I hypothesize that their chosen hygiene products contain a lot of compounds that saturated the sand and carbon filters. I had more charcoal on hand so I took the filters apart, washed the sand a bit and replaced the charcoal. There was still a bit of peppermint odor for another day or two, but it did eventually fade.

In conversation with a filtration expert in camp it was concluded that the sand filter is definitely where a lot of the filtration magic was happening, but that we should restrict the soap used to biodegradable products. To improve the effectiveness of the sand stage of the filtration, we guess that it needs to be bigger with higher ‘residence time.’ This means the water should spend more time in the sand filter before entering the next filter stage.

The plan, if I continue with this project, is to increase the volume of the sand stage dramatically. What I have in mind is a set of 4″ diameter PVC sewer pipe filled with sand and plumbed in parallel. This should reduce the velocity of water through the stage while maintaining the high flow rate.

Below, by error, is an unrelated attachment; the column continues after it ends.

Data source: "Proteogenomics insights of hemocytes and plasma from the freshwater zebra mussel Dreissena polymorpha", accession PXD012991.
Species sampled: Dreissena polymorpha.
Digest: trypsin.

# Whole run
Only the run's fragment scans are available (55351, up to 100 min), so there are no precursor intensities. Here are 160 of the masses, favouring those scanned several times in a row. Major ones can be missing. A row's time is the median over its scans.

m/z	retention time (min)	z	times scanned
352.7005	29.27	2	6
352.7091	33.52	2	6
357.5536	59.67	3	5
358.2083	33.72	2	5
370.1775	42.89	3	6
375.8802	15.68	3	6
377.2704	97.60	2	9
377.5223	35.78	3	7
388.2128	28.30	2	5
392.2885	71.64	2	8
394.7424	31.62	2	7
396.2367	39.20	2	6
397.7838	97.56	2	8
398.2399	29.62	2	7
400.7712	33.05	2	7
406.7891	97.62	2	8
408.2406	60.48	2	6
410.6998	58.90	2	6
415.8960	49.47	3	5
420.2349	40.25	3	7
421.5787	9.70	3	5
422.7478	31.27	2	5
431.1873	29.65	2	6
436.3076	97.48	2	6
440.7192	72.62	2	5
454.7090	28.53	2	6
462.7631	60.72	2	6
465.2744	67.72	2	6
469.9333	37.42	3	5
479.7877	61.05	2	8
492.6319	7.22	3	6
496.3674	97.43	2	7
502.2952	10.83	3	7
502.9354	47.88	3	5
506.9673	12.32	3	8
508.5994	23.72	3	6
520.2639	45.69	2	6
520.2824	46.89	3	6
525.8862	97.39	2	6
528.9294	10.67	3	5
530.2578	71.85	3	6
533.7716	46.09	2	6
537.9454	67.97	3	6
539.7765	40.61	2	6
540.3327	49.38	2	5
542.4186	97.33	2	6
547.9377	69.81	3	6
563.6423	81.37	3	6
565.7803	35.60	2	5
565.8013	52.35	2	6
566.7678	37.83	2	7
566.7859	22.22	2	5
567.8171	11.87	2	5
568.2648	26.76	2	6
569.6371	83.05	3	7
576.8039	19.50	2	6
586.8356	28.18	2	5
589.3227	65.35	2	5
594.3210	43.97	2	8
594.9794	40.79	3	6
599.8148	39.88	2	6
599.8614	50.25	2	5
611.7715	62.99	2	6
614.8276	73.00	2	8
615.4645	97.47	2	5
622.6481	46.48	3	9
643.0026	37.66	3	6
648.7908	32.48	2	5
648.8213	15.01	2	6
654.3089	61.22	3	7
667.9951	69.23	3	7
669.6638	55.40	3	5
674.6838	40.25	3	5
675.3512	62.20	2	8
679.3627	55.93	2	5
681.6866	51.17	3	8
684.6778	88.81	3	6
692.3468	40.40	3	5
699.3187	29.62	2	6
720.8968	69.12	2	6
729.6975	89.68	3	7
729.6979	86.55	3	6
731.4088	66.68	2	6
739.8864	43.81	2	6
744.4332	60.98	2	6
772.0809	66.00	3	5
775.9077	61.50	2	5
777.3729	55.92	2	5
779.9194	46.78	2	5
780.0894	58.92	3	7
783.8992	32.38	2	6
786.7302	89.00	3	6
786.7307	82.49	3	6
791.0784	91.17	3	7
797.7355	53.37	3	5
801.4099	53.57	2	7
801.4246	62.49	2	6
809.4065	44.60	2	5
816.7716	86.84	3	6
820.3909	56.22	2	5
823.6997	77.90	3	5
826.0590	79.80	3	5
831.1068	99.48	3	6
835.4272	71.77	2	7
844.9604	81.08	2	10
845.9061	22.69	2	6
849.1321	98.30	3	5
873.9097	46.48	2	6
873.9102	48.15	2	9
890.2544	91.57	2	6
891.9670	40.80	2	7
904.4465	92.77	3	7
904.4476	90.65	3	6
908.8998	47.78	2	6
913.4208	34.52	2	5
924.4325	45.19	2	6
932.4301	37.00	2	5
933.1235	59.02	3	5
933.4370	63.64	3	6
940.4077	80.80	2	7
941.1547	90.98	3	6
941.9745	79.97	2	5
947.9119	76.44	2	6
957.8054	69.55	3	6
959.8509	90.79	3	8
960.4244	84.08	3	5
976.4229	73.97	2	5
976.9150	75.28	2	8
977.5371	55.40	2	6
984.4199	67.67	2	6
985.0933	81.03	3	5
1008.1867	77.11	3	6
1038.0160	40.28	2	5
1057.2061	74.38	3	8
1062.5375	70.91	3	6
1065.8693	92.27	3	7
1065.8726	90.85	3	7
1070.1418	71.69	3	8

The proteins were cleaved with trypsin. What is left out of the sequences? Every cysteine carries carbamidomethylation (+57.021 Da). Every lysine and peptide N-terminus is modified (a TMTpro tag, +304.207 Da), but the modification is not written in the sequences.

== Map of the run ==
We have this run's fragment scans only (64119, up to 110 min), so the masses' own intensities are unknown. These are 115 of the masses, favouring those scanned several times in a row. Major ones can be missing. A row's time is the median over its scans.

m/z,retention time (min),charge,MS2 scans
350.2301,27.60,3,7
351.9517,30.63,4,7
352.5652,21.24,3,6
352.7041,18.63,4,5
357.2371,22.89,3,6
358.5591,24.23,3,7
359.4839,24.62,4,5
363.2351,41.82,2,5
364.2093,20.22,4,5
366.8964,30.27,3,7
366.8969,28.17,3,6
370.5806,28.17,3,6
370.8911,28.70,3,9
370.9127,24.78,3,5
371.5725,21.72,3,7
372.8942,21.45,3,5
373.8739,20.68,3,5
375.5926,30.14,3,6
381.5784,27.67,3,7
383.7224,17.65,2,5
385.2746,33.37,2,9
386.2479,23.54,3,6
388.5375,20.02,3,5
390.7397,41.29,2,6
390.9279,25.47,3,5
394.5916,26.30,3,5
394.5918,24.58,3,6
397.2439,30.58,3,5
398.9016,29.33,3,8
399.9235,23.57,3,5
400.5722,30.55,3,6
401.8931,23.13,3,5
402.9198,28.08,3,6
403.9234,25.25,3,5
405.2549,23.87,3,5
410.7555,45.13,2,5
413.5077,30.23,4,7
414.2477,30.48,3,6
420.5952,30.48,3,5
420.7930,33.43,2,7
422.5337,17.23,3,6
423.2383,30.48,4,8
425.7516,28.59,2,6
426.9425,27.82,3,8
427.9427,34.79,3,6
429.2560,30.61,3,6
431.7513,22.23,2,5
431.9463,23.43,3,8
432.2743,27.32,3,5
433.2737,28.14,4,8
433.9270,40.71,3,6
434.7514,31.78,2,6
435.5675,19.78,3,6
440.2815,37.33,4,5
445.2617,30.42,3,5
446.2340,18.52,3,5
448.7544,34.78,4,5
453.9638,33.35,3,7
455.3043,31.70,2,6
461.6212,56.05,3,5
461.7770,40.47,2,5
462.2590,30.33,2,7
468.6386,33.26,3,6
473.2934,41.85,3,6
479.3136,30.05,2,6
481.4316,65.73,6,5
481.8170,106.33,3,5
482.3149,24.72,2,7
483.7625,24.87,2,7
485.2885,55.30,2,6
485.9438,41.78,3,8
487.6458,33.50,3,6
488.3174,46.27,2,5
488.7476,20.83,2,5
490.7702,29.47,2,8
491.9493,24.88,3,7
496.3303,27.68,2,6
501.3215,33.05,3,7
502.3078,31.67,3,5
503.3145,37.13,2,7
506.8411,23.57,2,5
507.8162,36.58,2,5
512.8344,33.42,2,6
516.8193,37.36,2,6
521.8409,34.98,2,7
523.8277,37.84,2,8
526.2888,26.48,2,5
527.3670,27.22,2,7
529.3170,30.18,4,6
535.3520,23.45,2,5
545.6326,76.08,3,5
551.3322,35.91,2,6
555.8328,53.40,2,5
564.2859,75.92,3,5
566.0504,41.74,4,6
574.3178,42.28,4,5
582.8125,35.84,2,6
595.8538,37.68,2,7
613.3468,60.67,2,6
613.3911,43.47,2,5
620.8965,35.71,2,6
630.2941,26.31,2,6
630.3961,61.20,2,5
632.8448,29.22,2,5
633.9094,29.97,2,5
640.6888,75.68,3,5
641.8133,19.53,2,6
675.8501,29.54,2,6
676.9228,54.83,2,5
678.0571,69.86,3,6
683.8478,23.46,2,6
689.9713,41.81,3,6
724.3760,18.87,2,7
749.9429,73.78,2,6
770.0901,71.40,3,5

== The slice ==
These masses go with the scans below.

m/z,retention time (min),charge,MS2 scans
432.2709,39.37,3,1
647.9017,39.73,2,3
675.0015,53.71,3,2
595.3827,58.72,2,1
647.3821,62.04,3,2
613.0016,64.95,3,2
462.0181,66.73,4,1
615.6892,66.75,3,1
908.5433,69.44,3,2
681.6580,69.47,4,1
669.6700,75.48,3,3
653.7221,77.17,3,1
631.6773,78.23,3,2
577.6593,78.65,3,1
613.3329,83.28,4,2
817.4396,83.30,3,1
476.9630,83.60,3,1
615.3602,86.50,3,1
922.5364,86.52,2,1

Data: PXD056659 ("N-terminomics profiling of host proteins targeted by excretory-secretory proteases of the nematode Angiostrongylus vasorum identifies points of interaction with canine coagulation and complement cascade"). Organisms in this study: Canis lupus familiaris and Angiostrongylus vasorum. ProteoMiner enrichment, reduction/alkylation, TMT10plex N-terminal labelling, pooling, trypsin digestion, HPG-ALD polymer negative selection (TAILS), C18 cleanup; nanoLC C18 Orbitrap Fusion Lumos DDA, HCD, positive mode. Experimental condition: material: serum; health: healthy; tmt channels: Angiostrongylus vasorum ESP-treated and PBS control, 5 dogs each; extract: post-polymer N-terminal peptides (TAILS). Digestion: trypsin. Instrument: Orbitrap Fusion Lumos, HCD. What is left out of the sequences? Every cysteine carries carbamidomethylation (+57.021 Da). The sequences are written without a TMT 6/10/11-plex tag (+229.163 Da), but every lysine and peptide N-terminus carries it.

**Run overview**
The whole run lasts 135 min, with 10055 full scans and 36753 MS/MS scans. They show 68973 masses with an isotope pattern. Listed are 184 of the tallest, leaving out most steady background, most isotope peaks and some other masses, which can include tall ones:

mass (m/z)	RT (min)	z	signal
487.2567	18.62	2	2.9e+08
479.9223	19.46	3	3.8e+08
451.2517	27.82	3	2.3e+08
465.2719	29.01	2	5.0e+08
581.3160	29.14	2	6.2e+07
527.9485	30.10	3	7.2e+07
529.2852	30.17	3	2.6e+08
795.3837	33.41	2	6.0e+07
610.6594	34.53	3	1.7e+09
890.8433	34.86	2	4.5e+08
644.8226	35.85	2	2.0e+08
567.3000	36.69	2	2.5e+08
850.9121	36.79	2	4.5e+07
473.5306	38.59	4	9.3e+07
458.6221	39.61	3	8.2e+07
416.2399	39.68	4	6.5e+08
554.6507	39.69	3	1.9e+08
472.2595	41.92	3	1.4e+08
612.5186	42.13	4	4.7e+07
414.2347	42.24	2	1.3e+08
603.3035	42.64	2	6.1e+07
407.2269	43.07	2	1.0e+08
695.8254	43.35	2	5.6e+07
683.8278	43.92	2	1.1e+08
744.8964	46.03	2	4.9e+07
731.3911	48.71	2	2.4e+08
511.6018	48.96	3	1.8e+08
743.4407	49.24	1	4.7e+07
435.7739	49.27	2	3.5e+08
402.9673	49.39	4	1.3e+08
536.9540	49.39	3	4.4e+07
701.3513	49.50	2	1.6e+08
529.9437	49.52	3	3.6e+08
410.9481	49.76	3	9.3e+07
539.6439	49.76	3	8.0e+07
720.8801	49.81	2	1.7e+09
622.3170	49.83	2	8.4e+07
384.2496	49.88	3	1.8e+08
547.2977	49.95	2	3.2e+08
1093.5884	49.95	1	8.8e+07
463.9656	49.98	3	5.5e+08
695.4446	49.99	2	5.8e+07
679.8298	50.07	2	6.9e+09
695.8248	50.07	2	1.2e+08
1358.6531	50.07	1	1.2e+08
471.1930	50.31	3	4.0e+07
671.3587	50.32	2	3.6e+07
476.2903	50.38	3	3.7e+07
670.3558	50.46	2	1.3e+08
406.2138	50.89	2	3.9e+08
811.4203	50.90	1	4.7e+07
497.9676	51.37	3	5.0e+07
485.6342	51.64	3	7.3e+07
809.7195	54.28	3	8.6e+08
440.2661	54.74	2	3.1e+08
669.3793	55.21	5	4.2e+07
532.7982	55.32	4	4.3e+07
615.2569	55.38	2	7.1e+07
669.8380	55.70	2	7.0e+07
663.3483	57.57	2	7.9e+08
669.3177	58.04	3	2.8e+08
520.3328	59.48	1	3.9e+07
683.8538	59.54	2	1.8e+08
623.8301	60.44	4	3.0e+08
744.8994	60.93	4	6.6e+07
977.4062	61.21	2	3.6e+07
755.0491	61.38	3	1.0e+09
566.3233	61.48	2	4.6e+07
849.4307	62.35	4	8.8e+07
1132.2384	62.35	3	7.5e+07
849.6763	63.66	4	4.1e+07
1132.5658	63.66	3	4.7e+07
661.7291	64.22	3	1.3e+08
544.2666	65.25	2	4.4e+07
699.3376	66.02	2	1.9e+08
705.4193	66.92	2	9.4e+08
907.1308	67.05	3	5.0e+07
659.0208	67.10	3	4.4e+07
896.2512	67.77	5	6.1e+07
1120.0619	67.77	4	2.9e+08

Additionally, the free-hanging curtains only allow for a comfortable experience when the wind is very still. Any breeze causes the curtains to press up against a body in the shower; this is not pleasant. More rigid walls will be needed with some tie-down pins to anchor the structure in case of strong winds.

Overall, in spite of the ceramic filter being less than useless, I’d say the recycling shower for Burnin Man was a success. I’m pretty confident the project will continue to mature for next years event.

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Putting it together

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Final test assembly is working out!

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Time to pack it up and taking to Burning Man!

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Water heater stand

The water heater burns propane, so it needs to have some space between it and the vinyl shower curtains. A simple wooden stand with a screw to hand the heater from should do the trick.2017-08-22 18.04.39.jpg